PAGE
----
Direct Line has revealed that a number of IT initiatives have helped it reduce its costs and increase its profits.
In the first half of 2014, the insurer said that it continued to roll out its new data centres, voice and desktop tools as part of its IT migration from Royal Bank of Scotland Group (RBS) infrastructure. The migration, due to complete at the end of this year, was announced in January 2013, with Capgemini awarded the £100 million contract to carry out the work.
“The total cost base for the first half of 2014 was 5.4 percent lower than the first half of 2013 as the benefits from these initiatives began to emerge,” the company said today in its results for the six months to 30 June.
As part of its business transformation, Direct Line said it was investing in telematics to become a “leader” in this area, and in improving its digital channels.
“Our performance has allowed us to continue to invest in the future of our business, to enhance our product propositions and improve our customer experience,” said Paul Geddes, CEO of Direct Line Group.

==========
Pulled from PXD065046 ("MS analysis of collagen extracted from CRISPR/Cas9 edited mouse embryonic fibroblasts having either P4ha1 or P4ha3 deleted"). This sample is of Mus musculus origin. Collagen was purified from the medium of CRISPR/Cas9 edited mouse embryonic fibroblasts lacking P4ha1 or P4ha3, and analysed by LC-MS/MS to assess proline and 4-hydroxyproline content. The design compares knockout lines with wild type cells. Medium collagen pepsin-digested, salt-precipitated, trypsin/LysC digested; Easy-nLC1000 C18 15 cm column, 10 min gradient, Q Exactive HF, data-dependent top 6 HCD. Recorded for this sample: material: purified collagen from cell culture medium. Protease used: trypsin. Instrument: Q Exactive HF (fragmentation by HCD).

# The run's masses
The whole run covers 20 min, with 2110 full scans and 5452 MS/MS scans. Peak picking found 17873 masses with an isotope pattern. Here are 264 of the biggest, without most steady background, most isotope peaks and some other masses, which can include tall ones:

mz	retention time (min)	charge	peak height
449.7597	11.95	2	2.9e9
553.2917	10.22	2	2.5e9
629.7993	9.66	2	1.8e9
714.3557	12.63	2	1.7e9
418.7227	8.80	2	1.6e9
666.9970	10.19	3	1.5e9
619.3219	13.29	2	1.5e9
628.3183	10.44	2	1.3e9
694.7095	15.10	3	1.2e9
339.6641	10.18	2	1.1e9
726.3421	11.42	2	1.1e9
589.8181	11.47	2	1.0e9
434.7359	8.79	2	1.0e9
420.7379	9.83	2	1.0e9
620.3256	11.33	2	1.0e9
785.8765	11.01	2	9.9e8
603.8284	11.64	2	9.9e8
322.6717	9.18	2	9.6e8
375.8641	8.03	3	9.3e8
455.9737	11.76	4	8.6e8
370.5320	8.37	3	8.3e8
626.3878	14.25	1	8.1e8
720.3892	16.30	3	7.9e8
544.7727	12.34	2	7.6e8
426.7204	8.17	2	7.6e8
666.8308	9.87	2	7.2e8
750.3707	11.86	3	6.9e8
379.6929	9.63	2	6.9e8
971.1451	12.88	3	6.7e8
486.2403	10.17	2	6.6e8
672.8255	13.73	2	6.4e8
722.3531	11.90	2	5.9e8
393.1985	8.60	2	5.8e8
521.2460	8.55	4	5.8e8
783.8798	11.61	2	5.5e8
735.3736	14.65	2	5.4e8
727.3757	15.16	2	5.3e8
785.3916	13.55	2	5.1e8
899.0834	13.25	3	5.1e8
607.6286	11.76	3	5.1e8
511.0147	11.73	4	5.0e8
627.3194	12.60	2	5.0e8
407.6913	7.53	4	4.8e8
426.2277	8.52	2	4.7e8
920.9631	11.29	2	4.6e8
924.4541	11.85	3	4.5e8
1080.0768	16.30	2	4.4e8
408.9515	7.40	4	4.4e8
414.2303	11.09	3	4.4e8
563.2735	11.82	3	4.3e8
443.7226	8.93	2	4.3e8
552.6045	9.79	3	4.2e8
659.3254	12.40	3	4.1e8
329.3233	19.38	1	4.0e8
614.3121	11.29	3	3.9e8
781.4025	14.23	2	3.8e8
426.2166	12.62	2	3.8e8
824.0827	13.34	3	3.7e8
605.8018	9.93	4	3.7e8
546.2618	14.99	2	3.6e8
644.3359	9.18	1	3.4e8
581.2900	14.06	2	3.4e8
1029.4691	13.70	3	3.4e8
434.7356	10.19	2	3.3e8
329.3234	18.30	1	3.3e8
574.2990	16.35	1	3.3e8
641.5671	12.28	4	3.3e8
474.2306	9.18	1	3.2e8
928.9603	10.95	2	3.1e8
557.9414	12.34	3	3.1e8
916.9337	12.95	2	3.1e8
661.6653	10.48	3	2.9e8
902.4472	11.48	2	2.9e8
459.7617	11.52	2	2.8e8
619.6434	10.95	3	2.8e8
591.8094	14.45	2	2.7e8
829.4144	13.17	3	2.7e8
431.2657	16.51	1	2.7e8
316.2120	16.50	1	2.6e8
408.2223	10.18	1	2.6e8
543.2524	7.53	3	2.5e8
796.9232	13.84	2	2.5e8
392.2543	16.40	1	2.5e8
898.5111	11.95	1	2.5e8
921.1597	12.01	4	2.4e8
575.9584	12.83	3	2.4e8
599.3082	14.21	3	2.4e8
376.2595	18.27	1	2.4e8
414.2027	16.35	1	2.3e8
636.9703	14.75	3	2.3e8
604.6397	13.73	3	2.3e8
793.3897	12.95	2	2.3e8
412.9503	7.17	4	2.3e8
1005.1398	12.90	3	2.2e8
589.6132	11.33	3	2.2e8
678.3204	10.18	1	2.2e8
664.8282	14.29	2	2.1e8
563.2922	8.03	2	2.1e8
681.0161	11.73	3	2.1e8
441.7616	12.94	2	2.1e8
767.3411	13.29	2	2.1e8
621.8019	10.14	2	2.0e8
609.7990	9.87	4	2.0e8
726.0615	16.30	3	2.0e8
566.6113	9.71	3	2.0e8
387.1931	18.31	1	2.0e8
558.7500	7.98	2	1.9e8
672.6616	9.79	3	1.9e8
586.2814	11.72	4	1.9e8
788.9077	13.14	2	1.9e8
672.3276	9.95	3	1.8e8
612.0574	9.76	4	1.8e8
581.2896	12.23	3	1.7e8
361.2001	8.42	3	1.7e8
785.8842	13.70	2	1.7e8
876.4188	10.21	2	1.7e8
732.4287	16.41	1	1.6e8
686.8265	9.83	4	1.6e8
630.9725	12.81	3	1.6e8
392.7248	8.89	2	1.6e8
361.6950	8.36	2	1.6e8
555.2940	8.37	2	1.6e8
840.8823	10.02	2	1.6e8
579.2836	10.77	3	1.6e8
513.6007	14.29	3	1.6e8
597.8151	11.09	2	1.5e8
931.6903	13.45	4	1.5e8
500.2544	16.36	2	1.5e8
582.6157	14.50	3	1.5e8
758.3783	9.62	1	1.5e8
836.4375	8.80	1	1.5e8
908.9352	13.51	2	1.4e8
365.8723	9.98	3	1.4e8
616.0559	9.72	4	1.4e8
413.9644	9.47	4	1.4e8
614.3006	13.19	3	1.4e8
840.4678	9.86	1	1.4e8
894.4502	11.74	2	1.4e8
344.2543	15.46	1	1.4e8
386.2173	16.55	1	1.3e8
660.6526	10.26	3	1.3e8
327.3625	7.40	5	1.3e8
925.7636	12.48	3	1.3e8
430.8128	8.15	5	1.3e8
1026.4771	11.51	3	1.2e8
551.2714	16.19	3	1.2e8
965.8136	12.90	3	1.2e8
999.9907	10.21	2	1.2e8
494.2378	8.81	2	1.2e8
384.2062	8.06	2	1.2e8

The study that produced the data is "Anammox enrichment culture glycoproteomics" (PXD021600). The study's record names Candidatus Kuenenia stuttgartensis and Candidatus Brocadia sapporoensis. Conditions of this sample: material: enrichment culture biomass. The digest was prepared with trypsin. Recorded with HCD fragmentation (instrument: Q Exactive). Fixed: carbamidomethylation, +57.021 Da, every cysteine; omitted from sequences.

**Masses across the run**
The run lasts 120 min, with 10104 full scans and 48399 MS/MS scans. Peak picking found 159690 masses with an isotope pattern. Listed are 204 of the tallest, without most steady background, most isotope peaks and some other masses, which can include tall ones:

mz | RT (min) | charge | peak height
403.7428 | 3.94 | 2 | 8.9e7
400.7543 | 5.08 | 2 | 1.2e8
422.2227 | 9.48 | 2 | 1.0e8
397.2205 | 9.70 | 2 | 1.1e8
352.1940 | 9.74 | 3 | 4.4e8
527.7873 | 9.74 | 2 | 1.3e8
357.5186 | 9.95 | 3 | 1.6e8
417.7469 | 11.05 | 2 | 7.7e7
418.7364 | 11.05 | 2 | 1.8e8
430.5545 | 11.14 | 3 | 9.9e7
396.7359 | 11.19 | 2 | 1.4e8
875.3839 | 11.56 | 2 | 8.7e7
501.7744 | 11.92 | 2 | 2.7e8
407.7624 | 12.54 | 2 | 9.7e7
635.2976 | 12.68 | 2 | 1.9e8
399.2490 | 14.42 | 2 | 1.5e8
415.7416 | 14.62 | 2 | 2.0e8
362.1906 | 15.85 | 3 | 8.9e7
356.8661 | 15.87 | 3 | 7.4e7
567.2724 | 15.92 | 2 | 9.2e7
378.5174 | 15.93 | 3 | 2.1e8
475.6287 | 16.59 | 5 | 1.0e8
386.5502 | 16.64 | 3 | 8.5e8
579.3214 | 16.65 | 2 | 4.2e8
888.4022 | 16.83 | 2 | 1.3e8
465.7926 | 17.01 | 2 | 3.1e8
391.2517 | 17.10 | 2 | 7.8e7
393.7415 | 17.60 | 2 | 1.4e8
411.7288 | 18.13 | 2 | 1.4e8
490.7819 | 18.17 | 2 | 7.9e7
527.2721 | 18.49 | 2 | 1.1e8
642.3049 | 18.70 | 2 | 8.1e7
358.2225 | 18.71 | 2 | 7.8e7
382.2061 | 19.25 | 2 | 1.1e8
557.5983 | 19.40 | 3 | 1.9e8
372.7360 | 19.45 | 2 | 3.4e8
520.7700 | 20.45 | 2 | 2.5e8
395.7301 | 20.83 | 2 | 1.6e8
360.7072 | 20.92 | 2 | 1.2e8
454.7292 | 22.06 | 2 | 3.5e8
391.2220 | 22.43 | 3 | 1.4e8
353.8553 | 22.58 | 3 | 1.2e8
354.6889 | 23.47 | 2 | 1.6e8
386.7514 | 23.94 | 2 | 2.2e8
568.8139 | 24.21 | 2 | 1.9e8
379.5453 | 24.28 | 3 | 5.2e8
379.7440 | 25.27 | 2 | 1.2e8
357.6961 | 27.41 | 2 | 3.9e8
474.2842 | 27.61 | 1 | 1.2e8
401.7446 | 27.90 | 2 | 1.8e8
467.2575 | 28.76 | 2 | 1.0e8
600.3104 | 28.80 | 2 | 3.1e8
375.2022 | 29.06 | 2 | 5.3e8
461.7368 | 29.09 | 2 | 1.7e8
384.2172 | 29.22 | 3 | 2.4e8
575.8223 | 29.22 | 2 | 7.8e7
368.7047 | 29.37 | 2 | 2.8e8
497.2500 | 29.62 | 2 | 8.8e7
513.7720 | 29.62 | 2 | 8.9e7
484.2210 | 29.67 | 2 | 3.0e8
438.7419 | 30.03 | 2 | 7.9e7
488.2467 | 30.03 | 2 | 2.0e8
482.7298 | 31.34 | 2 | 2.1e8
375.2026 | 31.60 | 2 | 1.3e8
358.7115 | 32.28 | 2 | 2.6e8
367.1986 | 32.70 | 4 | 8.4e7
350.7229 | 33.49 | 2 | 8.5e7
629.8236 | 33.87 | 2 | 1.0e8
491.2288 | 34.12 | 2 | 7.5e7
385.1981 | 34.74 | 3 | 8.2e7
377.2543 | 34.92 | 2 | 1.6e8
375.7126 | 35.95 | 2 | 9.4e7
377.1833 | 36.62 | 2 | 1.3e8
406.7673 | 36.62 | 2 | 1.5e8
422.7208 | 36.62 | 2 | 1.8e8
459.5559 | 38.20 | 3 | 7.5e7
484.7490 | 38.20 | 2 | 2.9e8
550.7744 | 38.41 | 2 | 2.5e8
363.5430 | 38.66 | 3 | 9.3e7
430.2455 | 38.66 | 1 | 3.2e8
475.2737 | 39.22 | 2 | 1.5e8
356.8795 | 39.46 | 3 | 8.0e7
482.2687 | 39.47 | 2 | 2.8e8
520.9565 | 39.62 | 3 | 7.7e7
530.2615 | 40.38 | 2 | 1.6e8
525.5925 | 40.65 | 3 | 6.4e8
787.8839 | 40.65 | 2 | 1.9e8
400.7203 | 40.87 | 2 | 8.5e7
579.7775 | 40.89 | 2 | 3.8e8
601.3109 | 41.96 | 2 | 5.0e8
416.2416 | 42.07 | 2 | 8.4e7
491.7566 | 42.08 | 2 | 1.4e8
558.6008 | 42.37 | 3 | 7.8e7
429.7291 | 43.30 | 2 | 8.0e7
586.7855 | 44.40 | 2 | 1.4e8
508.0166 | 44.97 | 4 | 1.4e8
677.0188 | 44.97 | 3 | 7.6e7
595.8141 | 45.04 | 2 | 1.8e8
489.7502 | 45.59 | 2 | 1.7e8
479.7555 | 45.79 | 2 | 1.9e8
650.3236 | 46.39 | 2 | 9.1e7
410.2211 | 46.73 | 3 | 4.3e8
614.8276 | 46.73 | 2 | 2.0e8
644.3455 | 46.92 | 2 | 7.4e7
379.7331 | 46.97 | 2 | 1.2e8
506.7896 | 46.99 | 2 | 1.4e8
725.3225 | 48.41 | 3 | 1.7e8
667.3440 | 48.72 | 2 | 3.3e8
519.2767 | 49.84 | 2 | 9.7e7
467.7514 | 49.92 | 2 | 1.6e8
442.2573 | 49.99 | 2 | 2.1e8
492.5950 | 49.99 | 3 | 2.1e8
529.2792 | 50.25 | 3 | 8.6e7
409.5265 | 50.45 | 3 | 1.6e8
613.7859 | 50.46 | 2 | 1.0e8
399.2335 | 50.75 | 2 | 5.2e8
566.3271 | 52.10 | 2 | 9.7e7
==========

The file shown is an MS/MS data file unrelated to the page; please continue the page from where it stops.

“We have rolled out self-install telematics boxes, which will enable us to reward better driving, and we’ve made it easier to buy our motor products on smartphones and tablets.”
Direct Line launched its self-install telematics product in the UK in April, following a successful pilot. It has also bought a stake in The Floow, the supplier of smartphone applications and telematics data analytics for the Direct Line DrivePlus telematics product range.
“This supports the group’s strategic aim of being a leading operator in developing the telematics market and enables it to offer telematics to a broader range of customers,” it said.
It said that one in five of under 25-year-olds taking out new Direct Line insurance policies choose to use telematics, which increases to more than half of new business sales to under 21-year-olds over the phone.
The company said that it has also finished rolling out its new smartphone and tablet-optimised customer websites for its motor business, which has led to higher sales.
“The number of customers starting a quote and completing a sale on the new websites has increased significantly by 18 percent,” it said.
“The group continues to invest in improving its systems to enhance the customer experience,” it added.
Direct Line reported a pre-tax profit of £225.1 million for the first half of 2014, up 7.8 percent compared with the same period last year (£208.8 million).
In February, Direct Line Group warned that the ongoing separation of IT from the Royal Bank of Scotland presented a risk of systems failure.
Migration from RBS’ systems has created problems for others in the past. Customers of Tesco Bank were unable to access account information in 2011, following its move from RBS’ infrastructure onto a Fiserv Signature bank platform.